In the first nine months of 2022, EU27 import value of wood furniture from tropical countries was USD1.41B, 15% higher than the same period in 2021. The value of EU27 imports of wood furniture increased 18% to USD587M from Vietnam, 28% to USD424M from Indonesia, and 13% to USD101M from Malaysia. However import value of furniture from India was down 2% to USD261M and from Thailand fell 1% to USD23M.
The increase in the total dollar value of EU27 imports of tropical wood furniture this year is entirely due to the rise in freight rates and prices and the weakness of the euro rather than an increase in export quantity. In tonnage terms, imports actually declined 6% to 285,000 tonnes during the nine month period.
EU27 import value of tropical mouldings/decking was USD336M in the first nine months of this year, a gain of 36% compared to the same period in 2021. In tonnage terms, EU27 imports of tropical mouldings/decking were quite slow in the first nine months of this year, most likely due to supply shortages rather than to limited demand. Imports of 145,600 tonnes between January and September this year were just 1% more than the same period last year. Falling imports from Indonesia (-11% to 44,600 tonnes) were offset by rising imports from Brazil (+2% to 57,400 tonnes), Gabon (+68% to 11,500 tonnes), Bolivia (+33% to 6,200 tonnes), and Malaysia (+20% to 5,800 tonnes). Moulding/decking imports of 11,300 tonnes from Peru were at the same level as last year.
In the first nine months of 2022, the EU27 imported 269,800 cubic meters of tropical veneer with a value of USD180M, respectively 25% and 22% more than the same period last year. Imports of tropical veneer from Gabon, by far the largest supplier to the EU27, increased 19% to 136,700 cubic meters. There were also gains in imports of veneers from Côte d’Ivoire (+37% to 63,700 cubic meters), Cameroon (+51% to 30,000 cubic meters), Ghana (+1% to 7,000 cubic meters), and Equatorial Guinea (+76% to 6,200 cubic meters). However veneer imports from Congo fell 9% to 12,500 cubic meters.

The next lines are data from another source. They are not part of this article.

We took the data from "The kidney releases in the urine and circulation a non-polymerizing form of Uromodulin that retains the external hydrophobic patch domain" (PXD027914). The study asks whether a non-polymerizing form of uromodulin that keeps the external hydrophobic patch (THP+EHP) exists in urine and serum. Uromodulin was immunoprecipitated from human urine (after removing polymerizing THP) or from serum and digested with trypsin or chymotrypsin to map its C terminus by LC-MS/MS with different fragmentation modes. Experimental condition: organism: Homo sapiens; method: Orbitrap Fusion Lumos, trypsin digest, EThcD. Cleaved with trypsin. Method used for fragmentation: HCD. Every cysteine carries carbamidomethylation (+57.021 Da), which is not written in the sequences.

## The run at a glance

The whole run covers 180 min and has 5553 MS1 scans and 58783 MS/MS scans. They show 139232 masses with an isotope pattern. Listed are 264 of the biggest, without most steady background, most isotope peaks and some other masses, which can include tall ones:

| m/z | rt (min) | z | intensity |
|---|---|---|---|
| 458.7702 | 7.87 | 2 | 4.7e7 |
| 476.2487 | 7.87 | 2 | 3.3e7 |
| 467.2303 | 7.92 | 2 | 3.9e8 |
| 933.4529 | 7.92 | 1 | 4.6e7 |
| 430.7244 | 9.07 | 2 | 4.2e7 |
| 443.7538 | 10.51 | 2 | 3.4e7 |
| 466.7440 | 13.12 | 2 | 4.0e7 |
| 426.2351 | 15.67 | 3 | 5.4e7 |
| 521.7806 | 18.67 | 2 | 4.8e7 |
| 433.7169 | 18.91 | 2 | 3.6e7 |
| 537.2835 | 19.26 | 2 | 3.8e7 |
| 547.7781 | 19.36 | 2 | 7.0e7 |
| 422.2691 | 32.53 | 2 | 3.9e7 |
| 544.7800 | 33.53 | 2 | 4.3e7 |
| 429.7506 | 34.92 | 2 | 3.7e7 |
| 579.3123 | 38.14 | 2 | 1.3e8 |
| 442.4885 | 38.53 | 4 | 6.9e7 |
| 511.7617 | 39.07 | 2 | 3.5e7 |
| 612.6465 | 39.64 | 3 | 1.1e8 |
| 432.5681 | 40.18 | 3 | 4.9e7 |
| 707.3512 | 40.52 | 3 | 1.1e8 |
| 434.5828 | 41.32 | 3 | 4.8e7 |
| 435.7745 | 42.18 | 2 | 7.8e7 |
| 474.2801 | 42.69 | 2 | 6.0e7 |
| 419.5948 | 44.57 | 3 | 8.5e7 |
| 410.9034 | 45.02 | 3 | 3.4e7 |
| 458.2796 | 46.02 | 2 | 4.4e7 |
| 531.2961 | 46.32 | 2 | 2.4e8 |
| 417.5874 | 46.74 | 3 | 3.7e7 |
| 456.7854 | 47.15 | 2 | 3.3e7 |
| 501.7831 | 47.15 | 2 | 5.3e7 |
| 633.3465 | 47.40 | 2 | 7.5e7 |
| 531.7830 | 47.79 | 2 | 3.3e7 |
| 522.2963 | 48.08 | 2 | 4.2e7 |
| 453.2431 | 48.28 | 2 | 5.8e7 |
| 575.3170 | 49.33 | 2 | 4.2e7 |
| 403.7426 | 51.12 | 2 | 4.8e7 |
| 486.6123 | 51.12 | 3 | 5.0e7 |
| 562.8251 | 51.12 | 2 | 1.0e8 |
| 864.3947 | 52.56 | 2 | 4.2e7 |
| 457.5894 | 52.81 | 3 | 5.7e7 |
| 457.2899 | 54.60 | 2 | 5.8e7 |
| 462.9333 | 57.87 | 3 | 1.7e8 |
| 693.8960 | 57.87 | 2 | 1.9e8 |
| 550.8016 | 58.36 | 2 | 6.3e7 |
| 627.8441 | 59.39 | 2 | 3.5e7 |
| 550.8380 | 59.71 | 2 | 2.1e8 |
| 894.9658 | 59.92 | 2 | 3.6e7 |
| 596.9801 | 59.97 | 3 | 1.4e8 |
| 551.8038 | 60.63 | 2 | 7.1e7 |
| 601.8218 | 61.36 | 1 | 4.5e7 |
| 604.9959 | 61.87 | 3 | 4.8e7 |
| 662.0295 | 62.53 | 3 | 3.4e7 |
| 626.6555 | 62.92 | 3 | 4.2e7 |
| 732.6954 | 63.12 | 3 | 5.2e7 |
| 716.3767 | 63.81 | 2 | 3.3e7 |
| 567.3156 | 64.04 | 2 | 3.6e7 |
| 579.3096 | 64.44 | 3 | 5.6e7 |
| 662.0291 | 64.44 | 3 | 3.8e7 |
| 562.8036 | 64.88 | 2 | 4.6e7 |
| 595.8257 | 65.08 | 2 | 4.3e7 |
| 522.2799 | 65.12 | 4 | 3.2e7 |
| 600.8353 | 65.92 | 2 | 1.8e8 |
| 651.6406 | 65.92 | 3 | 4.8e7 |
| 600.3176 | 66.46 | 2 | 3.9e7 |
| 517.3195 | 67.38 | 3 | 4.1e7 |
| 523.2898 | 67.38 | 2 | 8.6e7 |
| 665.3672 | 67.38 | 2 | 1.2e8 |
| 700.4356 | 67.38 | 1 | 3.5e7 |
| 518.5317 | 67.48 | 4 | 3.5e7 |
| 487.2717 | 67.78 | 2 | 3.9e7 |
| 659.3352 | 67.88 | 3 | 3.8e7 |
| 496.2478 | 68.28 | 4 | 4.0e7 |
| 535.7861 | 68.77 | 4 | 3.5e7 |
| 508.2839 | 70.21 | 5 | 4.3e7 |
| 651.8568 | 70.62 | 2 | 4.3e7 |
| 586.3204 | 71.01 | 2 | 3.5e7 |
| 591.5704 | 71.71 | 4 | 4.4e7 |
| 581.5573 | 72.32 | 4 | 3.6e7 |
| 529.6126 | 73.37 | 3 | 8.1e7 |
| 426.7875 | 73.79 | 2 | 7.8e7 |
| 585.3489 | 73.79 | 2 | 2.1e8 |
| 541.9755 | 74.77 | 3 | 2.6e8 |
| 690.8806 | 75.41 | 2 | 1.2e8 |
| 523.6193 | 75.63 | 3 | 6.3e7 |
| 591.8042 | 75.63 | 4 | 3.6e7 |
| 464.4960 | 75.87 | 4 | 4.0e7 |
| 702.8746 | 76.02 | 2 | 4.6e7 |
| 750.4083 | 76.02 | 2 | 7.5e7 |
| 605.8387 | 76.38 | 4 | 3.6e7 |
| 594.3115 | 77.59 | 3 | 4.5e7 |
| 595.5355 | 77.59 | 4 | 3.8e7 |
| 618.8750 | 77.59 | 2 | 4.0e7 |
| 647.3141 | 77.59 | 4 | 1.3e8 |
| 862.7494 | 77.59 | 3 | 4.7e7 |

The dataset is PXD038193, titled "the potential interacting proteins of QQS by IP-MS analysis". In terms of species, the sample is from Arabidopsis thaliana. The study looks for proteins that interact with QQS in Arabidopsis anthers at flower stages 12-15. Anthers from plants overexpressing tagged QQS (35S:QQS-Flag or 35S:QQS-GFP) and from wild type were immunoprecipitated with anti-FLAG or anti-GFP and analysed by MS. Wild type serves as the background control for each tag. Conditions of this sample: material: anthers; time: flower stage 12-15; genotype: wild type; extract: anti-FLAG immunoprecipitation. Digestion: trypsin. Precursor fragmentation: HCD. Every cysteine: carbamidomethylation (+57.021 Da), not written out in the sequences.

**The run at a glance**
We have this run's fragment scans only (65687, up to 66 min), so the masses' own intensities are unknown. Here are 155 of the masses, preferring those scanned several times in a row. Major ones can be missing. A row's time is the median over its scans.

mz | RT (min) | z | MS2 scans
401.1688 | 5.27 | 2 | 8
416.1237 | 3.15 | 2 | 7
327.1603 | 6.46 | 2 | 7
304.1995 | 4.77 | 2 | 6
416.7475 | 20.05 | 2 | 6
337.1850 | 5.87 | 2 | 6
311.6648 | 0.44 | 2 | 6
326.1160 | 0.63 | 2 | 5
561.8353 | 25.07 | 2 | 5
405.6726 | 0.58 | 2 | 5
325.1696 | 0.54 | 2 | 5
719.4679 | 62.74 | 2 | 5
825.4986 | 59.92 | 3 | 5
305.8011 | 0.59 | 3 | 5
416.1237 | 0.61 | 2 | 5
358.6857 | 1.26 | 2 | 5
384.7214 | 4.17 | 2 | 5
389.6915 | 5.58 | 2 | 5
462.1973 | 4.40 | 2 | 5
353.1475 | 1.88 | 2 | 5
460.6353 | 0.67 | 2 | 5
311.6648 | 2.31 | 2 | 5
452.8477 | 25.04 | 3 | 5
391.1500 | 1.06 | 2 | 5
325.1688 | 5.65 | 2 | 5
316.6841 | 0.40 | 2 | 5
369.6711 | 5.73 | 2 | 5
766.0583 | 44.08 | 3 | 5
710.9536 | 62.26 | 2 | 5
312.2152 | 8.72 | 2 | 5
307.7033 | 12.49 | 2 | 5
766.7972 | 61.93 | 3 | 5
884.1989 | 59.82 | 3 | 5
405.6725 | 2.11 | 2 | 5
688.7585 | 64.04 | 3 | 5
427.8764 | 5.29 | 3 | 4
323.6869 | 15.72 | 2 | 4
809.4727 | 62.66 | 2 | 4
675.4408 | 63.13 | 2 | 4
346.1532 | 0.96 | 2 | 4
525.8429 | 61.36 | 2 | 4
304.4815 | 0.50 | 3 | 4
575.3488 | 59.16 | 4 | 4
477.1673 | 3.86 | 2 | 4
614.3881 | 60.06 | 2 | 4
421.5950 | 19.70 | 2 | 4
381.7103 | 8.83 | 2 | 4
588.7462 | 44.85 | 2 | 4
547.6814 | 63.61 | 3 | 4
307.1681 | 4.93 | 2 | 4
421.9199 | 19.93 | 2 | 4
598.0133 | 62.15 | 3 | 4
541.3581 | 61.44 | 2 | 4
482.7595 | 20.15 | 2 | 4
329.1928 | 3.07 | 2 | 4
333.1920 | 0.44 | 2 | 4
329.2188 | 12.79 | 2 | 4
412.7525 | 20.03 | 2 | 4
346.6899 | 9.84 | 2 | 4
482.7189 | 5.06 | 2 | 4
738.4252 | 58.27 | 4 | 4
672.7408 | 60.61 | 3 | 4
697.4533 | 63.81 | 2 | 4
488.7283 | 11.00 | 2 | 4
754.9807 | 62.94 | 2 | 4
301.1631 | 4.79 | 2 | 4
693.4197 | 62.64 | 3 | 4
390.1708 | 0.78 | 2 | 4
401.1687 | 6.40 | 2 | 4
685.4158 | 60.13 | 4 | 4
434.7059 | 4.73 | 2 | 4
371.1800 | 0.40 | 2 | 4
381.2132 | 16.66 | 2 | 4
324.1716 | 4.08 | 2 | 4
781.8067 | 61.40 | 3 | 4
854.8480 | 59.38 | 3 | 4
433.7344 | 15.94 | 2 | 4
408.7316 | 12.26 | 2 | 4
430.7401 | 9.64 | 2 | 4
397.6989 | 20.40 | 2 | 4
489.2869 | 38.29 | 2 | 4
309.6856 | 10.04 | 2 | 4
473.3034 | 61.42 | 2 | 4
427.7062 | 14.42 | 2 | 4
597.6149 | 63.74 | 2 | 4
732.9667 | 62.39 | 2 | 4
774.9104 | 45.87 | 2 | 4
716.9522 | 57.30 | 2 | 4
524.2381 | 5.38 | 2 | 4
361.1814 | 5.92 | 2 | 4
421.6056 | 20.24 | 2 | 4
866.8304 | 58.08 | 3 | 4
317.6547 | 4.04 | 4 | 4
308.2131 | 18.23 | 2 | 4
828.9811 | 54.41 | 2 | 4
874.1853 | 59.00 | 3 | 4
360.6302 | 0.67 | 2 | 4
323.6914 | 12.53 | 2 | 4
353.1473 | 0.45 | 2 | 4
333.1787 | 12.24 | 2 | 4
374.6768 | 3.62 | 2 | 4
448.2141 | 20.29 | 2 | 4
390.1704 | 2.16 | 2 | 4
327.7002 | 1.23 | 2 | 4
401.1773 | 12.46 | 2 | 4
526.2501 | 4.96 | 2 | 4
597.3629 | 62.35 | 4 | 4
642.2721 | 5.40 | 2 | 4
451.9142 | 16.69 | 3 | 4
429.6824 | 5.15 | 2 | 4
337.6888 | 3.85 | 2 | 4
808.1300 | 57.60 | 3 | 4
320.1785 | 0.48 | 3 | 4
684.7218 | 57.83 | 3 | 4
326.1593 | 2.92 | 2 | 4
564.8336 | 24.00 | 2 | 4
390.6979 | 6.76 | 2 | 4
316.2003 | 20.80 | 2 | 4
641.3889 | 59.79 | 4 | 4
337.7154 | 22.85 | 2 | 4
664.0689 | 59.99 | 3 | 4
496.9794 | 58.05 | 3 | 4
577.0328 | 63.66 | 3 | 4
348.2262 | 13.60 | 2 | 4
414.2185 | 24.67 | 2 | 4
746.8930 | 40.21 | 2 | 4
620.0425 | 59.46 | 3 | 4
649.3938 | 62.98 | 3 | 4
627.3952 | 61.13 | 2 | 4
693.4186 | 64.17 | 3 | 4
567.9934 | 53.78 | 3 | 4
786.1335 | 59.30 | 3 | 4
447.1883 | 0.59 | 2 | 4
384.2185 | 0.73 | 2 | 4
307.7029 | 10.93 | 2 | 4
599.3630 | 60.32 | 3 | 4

In the first nine months this year, EU27 tropical plywood imports of 227,600 cubic meters with value of USD195M were respectively 38% and 63% more than the same period last year. Imports from Indonesia, the largest tropical plywood supplier, were 69,600 cubic meters, a gain of 20% compared to the same period last year. However, there were larger percentage increases from Gabon, rising 118% to 53,300 cubic meters, and Vietnam, up 154% to 20,600 cubic meters. EU27 imports of tropical plywood also increased from Morocco (+56% to 16,600 cubic meters), Brazil (+200% to 12,200 cubic meters), India (+30% to 8,800 cubic meters), and the UK (+5% to 6,500 cubic meters). These gains offset a 30% decline in imports of tropical hardwood faced plywood from China to 24,800 cubic meters, and a 67% fall in imports from Malaysia to just 1,900 cubic meters.